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Lecture 3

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Department
Geography
Course
GEOG 3050
Professor
Kate Parizeau
Semester
Winter

Description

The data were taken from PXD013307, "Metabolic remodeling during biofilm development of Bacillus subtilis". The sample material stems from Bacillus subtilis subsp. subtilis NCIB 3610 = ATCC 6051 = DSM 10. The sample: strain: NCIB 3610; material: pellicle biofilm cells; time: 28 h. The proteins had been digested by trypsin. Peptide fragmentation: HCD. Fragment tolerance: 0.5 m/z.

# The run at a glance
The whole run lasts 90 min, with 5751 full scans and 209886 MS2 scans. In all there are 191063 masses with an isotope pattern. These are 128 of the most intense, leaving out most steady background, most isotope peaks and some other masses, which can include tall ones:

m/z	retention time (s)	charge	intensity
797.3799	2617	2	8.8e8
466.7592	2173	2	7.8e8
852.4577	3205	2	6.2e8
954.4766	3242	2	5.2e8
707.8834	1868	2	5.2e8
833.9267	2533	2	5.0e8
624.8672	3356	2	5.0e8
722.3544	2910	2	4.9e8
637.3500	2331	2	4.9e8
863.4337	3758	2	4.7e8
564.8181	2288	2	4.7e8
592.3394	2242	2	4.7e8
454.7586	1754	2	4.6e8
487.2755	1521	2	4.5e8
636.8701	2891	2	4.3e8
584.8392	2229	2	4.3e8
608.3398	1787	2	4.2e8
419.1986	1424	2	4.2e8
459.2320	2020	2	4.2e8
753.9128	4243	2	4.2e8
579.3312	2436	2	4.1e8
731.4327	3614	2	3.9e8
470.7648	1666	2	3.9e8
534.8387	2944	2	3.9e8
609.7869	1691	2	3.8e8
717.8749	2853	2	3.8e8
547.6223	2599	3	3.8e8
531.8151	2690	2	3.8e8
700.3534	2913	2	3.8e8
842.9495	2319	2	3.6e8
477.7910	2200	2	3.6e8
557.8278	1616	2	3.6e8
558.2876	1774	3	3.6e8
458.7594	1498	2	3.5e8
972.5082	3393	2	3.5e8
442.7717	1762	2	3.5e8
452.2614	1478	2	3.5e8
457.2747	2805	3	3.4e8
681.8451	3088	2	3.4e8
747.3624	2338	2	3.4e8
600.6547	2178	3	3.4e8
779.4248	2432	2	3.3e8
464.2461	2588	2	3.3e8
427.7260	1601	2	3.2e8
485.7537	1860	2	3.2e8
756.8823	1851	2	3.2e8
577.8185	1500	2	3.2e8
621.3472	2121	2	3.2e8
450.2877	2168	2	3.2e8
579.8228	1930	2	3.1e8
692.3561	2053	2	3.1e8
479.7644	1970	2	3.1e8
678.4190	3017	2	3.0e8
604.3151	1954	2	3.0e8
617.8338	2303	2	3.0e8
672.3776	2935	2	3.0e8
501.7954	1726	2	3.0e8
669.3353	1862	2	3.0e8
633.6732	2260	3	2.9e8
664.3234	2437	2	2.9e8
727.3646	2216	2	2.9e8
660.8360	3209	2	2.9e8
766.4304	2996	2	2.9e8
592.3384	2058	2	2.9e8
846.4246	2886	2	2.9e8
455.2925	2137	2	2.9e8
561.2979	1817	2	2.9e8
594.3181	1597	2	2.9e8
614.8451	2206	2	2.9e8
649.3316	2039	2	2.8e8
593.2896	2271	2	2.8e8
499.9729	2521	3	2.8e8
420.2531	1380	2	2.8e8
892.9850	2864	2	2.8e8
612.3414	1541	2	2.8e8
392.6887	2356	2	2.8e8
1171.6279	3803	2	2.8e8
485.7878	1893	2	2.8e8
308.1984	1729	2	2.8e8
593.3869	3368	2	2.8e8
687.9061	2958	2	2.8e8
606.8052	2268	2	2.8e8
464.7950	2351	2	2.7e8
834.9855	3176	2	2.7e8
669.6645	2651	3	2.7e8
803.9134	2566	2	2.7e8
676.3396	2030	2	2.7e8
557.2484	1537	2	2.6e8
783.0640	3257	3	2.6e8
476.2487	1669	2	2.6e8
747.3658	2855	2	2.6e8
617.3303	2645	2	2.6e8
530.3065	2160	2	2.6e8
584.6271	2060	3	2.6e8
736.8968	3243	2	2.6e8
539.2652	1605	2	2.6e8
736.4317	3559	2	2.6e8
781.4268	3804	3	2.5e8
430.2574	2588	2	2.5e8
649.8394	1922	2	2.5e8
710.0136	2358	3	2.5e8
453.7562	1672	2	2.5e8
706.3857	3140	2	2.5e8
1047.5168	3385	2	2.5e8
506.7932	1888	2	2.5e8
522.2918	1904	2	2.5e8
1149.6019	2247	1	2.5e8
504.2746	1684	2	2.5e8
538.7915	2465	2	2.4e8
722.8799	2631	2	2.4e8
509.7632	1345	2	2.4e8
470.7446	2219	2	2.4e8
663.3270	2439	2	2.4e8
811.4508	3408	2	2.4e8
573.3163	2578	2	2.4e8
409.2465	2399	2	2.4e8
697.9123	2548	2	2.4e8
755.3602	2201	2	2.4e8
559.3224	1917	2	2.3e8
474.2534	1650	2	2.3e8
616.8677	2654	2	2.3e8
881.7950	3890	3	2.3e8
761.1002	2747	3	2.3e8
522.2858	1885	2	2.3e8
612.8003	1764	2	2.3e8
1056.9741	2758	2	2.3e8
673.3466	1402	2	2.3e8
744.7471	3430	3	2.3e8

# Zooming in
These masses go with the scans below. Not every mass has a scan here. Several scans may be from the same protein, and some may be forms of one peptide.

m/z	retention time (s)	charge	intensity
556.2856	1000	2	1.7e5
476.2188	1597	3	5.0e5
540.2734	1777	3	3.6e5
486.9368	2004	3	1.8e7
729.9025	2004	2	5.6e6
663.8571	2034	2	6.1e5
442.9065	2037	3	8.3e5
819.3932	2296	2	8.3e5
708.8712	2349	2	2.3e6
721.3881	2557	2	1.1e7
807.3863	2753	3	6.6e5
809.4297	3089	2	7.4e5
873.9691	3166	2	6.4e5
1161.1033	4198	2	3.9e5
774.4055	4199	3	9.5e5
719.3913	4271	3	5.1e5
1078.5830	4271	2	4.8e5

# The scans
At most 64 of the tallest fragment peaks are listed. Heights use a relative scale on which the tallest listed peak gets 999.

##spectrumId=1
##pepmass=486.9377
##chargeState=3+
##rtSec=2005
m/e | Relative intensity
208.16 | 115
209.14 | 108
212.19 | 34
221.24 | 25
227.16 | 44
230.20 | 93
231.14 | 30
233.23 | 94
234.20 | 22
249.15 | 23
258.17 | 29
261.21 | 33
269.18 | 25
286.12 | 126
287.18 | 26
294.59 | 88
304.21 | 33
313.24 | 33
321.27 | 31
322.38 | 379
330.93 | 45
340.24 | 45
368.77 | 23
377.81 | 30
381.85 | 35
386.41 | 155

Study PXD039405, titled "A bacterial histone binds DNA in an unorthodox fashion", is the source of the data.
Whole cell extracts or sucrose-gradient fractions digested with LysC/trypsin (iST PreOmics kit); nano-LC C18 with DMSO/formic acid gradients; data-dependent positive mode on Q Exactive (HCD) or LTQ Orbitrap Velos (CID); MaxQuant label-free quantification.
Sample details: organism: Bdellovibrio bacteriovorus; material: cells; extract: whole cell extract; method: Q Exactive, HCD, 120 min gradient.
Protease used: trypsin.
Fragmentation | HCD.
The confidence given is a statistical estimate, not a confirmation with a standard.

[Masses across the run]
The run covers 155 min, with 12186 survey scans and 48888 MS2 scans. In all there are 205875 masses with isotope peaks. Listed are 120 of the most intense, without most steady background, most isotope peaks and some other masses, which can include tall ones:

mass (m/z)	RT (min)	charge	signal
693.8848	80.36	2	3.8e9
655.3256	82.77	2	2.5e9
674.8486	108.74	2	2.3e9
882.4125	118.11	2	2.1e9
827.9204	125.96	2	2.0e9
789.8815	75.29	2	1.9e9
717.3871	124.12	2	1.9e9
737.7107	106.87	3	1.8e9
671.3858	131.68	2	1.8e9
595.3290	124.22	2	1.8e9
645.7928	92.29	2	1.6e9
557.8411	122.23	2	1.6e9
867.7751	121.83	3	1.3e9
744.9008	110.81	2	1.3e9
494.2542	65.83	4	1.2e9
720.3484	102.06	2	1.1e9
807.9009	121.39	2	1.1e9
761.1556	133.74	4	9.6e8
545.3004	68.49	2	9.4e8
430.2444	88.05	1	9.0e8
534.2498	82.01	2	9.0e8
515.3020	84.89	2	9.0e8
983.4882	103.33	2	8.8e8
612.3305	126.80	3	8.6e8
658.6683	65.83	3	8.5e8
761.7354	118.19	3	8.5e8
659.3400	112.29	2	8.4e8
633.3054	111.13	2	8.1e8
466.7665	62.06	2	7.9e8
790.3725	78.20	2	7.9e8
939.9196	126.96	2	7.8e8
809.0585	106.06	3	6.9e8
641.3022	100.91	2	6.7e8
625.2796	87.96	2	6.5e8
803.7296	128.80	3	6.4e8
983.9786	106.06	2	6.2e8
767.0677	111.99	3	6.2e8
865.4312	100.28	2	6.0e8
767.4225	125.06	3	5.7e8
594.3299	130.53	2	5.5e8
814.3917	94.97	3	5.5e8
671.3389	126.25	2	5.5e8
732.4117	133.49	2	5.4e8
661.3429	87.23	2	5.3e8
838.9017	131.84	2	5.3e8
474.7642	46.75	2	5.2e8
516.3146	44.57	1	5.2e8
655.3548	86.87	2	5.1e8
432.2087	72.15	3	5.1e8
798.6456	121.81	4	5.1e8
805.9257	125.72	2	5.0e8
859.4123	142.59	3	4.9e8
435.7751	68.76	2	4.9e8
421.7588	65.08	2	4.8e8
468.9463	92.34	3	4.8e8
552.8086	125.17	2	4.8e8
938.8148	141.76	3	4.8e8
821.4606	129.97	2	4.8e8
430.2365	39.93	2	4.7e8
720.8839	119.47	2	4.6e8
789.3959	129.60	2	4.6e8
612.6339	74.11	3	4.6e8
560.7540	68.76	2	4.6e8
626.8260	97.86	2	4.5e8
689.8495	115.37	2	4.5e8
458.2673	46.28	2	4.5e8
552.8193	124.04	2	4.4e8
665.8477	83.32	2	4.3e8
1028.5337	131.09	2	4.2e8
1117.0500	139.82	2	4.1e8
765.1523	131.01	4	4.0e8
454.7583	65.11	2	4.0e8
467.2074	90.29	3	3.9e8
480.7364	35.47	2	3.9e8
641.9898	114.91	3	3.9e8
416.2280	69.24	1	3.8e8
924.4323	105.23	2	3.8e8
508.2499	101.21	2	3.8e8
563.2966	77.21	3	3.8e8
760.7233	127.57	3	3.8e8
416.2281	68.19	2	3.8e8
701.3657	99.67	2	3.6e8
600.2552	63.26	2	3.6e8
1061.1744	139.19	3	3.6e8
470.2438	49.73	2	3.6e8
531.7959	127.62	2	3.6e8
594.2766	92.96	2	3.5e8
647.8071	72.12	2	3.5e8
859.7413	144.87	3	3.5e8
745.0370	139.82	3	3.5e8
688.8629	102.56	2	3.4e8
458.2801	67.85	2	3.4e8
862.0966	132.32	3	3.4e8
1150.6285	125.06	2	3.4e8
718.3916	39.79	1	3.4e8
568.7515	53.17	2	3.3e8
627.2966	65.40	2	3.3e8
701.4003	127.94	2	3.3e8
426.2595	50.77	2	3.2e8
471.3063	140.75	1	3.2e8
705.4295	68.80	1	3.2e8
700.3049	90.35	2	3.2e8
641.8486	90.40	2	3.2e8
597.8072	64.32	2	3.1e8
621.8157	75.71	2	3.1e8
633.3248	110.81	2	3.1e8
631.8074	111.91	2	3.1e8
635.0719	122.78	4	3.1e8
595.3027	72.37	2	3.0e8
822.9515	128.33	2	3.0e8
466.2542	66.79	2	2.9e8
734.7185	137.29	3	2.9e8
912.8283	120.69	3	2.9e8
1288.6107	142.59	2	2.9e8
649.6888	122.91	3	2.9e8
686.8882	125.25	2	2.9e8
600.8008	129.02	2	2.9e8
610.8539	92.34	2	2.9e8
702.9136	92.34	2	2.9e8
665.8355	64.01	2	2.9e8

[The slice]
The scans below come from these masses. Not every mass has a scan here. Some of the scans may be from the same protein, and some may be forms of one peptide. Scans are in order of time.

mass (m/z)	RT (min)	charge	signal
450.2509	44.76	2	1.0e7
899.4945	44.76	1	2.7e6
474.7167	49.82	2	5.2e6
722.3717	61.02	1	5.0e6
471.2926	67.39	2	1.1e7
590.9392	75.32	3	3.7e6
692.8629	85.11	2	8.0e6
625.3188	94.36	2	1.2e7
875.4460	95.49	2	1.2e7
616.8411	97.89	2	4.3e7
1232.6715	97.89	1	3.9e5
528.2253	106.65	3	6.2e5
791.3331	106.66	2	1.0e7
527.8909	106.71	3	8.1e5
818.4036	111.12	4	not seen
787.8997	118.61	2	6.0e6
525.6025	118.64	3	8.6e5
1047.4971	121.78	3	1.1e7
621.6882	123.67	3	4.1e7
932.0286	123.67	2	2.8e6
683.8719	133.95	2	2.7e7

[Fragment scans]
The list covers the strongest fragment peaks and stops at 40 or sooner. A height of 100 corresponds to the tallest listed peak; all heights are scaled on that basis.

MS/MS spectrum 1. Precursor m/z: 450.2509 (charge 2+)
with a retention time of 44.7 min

GEOG* 3050 Development and the City Lecture 1 (January 10, 2013) REGIONAL OVERVIEWS OF AFRICA, ASIA, AND LATIN AMERICA Africa Demographics - 1 billion people in all of Africa - Young population (half of all Africans are under 25 years) - Relatively high birth rates (compared to Europe and Canada) - Highest infant mortality rates - Relatively high death rates (more to the south) - Lower well being/income (range within the continent) Social Context - Colonial languages (Arabic, French, English, Swahili, Portuguese, Spanish etc.) - Diverse ethnic backgrounds (some continuity) - Similarity between ethnics and language - Colonial legacies (problematic, conflicts between ethnic groups, between resources, religion etc.) Economy - Resource extraction - Primary commodities (Agriculture, oil & gas) o Fishing, forestry etc. (Resource extraction) o High reliance of primary economic activities  Paid laborers  Cotton, cocoa, mining (gold, diamonds, copper, oil) o Increasing reliance explain social context - Secondary sector (what you make from primary resources) o Industrial activity (15% of population relies on it) o Least industrialized continent compared to the rest of world Political Issues - Many countries taking over their government - Reliance of democracy - African union (Shared political voice, sameness of colonial experience) - Conflicts resulting in refugees (huge movements) and internally displaced people Urbanized Population - 39.6 % urban (compared to the 80% of Canada being urban) o Anticipated that the rate will rise to 61.6% in 2050 - Major Cities o Cairo, Egypt (11.2 million people) o Lagos, Nigeria (11.2 million people) o Kinshasa, DRC (8.8 million people) o Khartoum, Sudan (4.6 million people) Asia Demographics - Huge (3.9 Billion people)- 60% of the world - Relatively high birthrates - Not a whole lot of high infant mortality rates (higher in other places such as Afghanistan) - Middle death rates (high mortality in Afghanistan and in Russia- high rates of alcoholism) - In Japan/Taiwan- affluent places. High incomes in middle east. Variety (lower in India) o Some extreme poverty, but other end of spectrum as well Economy - Manufacturing, Agriculture - Pockets of relatively high reliance on Primary economic activities (China, India etc.) - Emerging centers in the Emerging Secondary (industrial) centers (on the coast of China- easy to export goods, and Shanghai) - Specialization in factory work (goods & services, information, banking etc.) o Urban centers known for this - A lot of poverty Social Context - High diversity in language and religion (Islam, Hinduism, Buddhism, Christianity, etc.) o A lot of different cultures, world views (place matters) Politics - Military dictatorship, communism, democracy etc. Urbanized Population - 41.7 % o Assimilated to be 64.7% in 2050 - Major Cities o Tokyo, Japan (37.2 million people) o Delhi, India (22.7 million people) o Shanghai, China (20.2 million people) o Mumbai, India (19.7 million people) o Beijing, China (15.6 million people) Latin America and the Caribbean Demographics - 600 million in total (about half the whole population) - Places with relatively high birth rates - Indian regions have relatively higher infant mortality rates - Slightly higher rates of death rates - More affluence in oil producing areas (higher well-being) o Extreme poverty in places like Haiti Economy - Primary resource extractions o Forestry, mining, some manufacturing, coffee, soy beans, sugar etc. (colonial) (agriculture) o Oil, metal mining o Much lower reliance in latin America - Industrial (secondary) activities o Important (goods and services, banking and information (laws and rules that were encouraged to bring offshore banking)) - Tourism is very important Social Context - Spanish, Portuguese, French languages - Hybridity is a big deal in Latin America - Indigenous people tend to be poorer - Religions: Catholicism Politics - American involvement o Promoting democracy (sometimes violently) o Extremes (dictatorship etc.) - Political left (Socialist) but persistence of the right (conservatives) o Clashes in the cities Urbanized Population - 79.3% (Very high) - Goes in hand and hand with primary activities o Projected to get up to 88.8% in 2050 - Major Cities o Sao Paolo, Brazil (19.9 million people) o Mexico City, Mexico (20.4 million people) o Buenos Aries, Argentina (13.5 million people) o Rio de Janeiro, Brazil (12.0 million people) “Cities reflect a sociospatial dialectic, a two-way process in which people modify urban spaces while at the same time they are conditioned by the spaces in which they live and work.” - Cities are human habitats “City structures reflect their surrounding economic, demographic, cultural and political backgrounds.” - Understanding the lives of people in particular places THEME: Trend of urbanization - Urbanization is shaping the world’s modern landscapes o 2008: the first time in history that 50%+ of the world lives in urban areas o 2030: 5 billion urban dwellers projected, with urban growth concentrated in Africa and Asia o Increasing urbanization of poverty  Many poor people moving to cities o Migration as a major force of urbanization in the Global South/periphery o Rise of megacities o New growth mostly in smaller towns and cities - Historically, urbanization has been a hallmark of economic growth and progress - What happens when urbanization outstrips “development”? o People moving to the cities have to build their own low-income houses etc. Too many people - Increasingly, “development” problems are urban problems Mega Cities - Urban agglomerations with > 10 million people - Very large cities characterized by high centrality within their national economy - Tend to be similar to other megacities Terminology… - Developing world, developed world - First, Second, Third World - Less industrialized world, industrialized world - Global North and Global South - Least developed countries (LDCs); Highly indebted poor countries (HIPCs) o Poverty (HIV AIDS etc.) - BRICS o Middle income, emerging economy Key concepts and themes - Urban structure, urban form, infrastructure - Social and cultural dynamics of cities in the Global South - Urban economic change in the Global South - Colonialism, neocolonialism, colonial legacies - “Development” GEOG 3050 Development and the City Lecture 2 Theories of Urbanization: Measuring and Monitoring How cities Arose in the Global South -Ancient urban civilizations -first were Egypt, Greece, Turkey, China (BC) -later on were Aztec, Inca, Africa etc. (AD) -the part of the world that we consider the Global South now were some of the largest cities in the Year 100-1500 -Colonial presences (colonial cities and gateway cities) -Economic specialization as a development strategy” urban effect -Theories of modern urbanization in the Global South Colonial City Structures -colonialism began in 1492 (a little bit earlier) 1) Newly created cities: Mumbai, Kolkata, Ho Chi Minh City, Jakarta, Manila, Nairobi 2) Adapted cities (adding to existing cities: Delhi, Shanghai, Tunis -adapt, extend, transform -replaced and covered past civilizations; Tenochtitlan and Mexico City -European influence -Functions: colonial administration and commerce, military security, and these exist directly beside indigenous commerce and residence -traditional markets etc. were sustained but colonial influences expand on it and this can be seen in the structure of the city -colonial cities served as centres for European political administration, exercises of discipline and justice, hygiene/sanitation, cultural dissemination, and economic concentration -These were usually trading posts and admin centres, rather than centres of manufacturing and production. When former colonies gained their independence, many of these cities maintained their pre- industrial character, although local citizens were substituted for European administration Colonial architecture Mumbai train station (left side of the screen) -gargoyles -if there weren’t people pulling a cart it would look like a building from Europe Jakarta (right side of screen) -Dutch architecture Gateway Cities -provide connections between regions Economic specialization -historically, agriculture or other types of extractive primary sector economic specialization in the Global South -concentrated export-oriented urban forms -Now, other specialization too: -manufacturing -import substitution (mostly early stage industrialization; mixed results) e.g Indian didn’t want to send cotton to England to be spun just for it to be spent back -production for international markets; export processing zones, maquiladoras, etc. -tourism, and some other tertiary (services, sales) and quinary (R & D) sector specialization A note on urbanization in the Global North -effects of extractive colonization on the cities of the Global North -increased wealth for urban dev. In Europe -historically, urbanization in the Global North accompanied industrialization (not so in many parts of the Global South) Persistence of Indigenous Urbanism -not all urban systems in the Global South are relics of colonialism: -China -North Africa -Parts of the Middle East Theories of Urban Growth in the Global South (Potter and Lloyd-Evans, 1998) 1) Classical-traditional approaches -dualistic economic structures (underdeveloped indigenous sector and modern developed sector) -Prescription is “modernization” and “polarization reversal” (trickle-down) -Perceived need to invest in economic “take-off” -investing money in infrastructure, industrial manufacturing -multiple tones of this approach 2) Historical approaches: -teleological explanations for urban structure and resulting polarization -narrative and situation-based -refer to figure on slide -stage 1- all centres separate, stage 2- one centre becomes prominent, stage 3 and 4- main centre and sub centres but are not independent of one another -Global South is in stage 1 or 2 Concentric zone models -A New and Improved Model of Latin American City Structure -does not just expand in concentric rings, it has transect lines 3) “Radical” political economy/dependency approaches -dependency school -World Systems Theory: -seeks to explain and describe the interdependence of different regions -core, semi-periphery, periphery, external -criticisms: 1. Dominance of “system” scale, 2. Developmentalist, 3. Capital-centric -relevance of this throery to urbanization? -cities arise out of capital accumulation and surplus -cities serve elites (still true?) -urban metabolism: goods and people are imported from the hinterlands, and waste is exported. Wider metabolism of intercity trade 4) Bottom-up paradigm and postmodern approaches -rejection of traditional notions of “development” -advocates for increasing self-sufficiency and development of rural centres -cities are understood as sites of extractive and unequal exchange with the Global North -E.g. China and Cuba…communism (historically….but now?) Modern Peripheral/Global South city structures -central business area, sometimes administration -high rates of growth and urbanization -overtaxed infrastructure systems -Shantytowns and affluent residential islands Urban Primacy -one major city has a high level of dominance in terms of population and functions -four-city index- ratio of population of largest city to sum of populations for four next largest cities= results in economic dominance Rank Size Rule -based in empirical observations -A city’s population should be equal to the population of the largest city divided by its rank Common features: -megacities -internal urban inequality -relatively high levels of regional inequality (eg. Between urban and regional areas) Trends: -globalization (affluent and non-affluent versions) -multicultralism Increasing consumerism -increasing presence of international capital -global convergence and divergence -people creating localized communities (divergence) -homogenization (convergence) Population Growth -natural increase and migration -UN (2010) -total world pop will increase by 2.3 bil between 2009 and 2050 -urban population will increase by 2.8 bil between 2009 and 2050 -rural areas will lose 0.5 bil people between 209 and 2050 Urban effect of migration: -migration creates urban diversity in terms of ethnicity and social class. New Social relation but can also result in tension and conflict -migration can lead to overurbanization (condition whereby cities can’t provide enough work and housing for their residents) -migration can have health implications for urban environments -remittances from urban centres economically fuel smaller towns Measuring and Monitoring Urbanization -issues with data collection -definitions of what counts as an urban area (city size, city boundaries) -lack of census data -myths that circulate about urbanization: -African urbanization? -urban primacy and its causes? -measuring poverty with the $1 a day standard?- so unrealistic -data on health and social outcomes? -lack of data inappropriate policy responses -need to look beyond the numbers -step back and ask bigger questions GEOG*3050 January 23, 2013 Lecture 3 Infrastructure: Water, Waste and Transportation Infrastructure - Water and sanitation - Energy - Transportation - Waste o Overview o Case studies o Issues and challenges in infrastructure provision In cities, it is a lifeline. Themes: - Public, private, or community-based provision models - Financing - Health and environmental implications - Technological change o What is expected, the capacities etc. - Politicization of access o Social side - Cultural aspects o There is not one size fits all solution Water and sanitation - Improvements (who and how do we know if it’s sufficient) - Millennium Development Goals Report 2011: o Every region has made progress in improving access to clean drinking water. An estimated 1.1 billion people in urban areas and 723 million people in rural areas gained access to an improved drinking water source over the period 1990-2008. Eastern Asia registered the largest gains in drinking water coverage-from 69 per cent in 1990 to 86 percent in 2008. Sub-Saharan Africa nearly doubled the number of people using an improved drinking water source-from 252 million in 1990 to 492 million in 2008 - “Political stability has heavily influenced progress in improving access to WSS service with low- income stable countries outperforming low-income fragile and resource-rich countries - A note on financing and the role of public institutions: o “The shift in how aid is delivered, from donor-driven projects to country-led programmatic approaches, has strengthened the serve delivery pathways that translate inputs (finance) into outcomes (coverage) anchored in core government systems-greatly extending their reach and rate of implementation capacity.” - However, poor, rural populations remain at a disadvantage in accessing clean drinking water o Inequality in urban drinking area - Millennium Development Goals Report 2011: o “Advances in sanitation often bypass the poor and those living in rural areas. Over 2.6 billion people still lack access to flush toilets or other forms of improved sanitation. And where progress has occurred it has largely bypassed the poor. An analysis of trends over the period 1995-2008 for three countries in Southern Asia shows that improvements in sanitation disproportionately benefited the better off, while sanitation coverage for the poorest 40 percent of households hardly increased.” Case studies: Water and sanitation - Zawahri et al 2011: o Water and sanitation in the MENA o Politics of measuring and assessment o When are water and sanitation considered “improved”?  Access, water quality, affordability (long-term is big part), environmental sustainability… o Pricing (whether provision is public or private) o Incentives for governments to overstate improvements and mask local service inequalities o Data collection: household surveys and assessment questionnaires vs. testing o Water quality is not as improved as we think it is - Sanitation programs in India: o Joshi et al 2011:  Dignity as a basic sanitation need (specificities due to gender, poverty, cultural needs)  Privacy, hygiene, etc.  Why are there inequities in sanitation provision?  Cost, technology, lack of demand – i.e. “ignorance”?  Residents of informal settlements need housing tenure in order to invest in household sanitation  Many externally imposed sanitation programs are not sufficiently sanitary (e.g. hand washing campaigns)  There are people who are “willing but unable to pay” for sanitation service; they are not ignorant of their sanitation needs, but are too poor to pay - Sanitation programs in India: o Chaplin 2011:  Urban India faces the limitations of segmented colonial city layouts, poorly financed municipalities that are unable to manage growth, and a middle class who monopolizes state funding for sanitation (more ability to lobby, responsiveness)  Community-NGO partnerships have led to some successful examples of building community toilets  Poor people need to improve their political capacity to advocate for themselves in order to receive better infrastructure - Free water in South Africa: o Muller 2008:  In 1996, a Constitutional “right to sufficient water” was established  Policy decision to prove all South Africans with free basic water-contentious.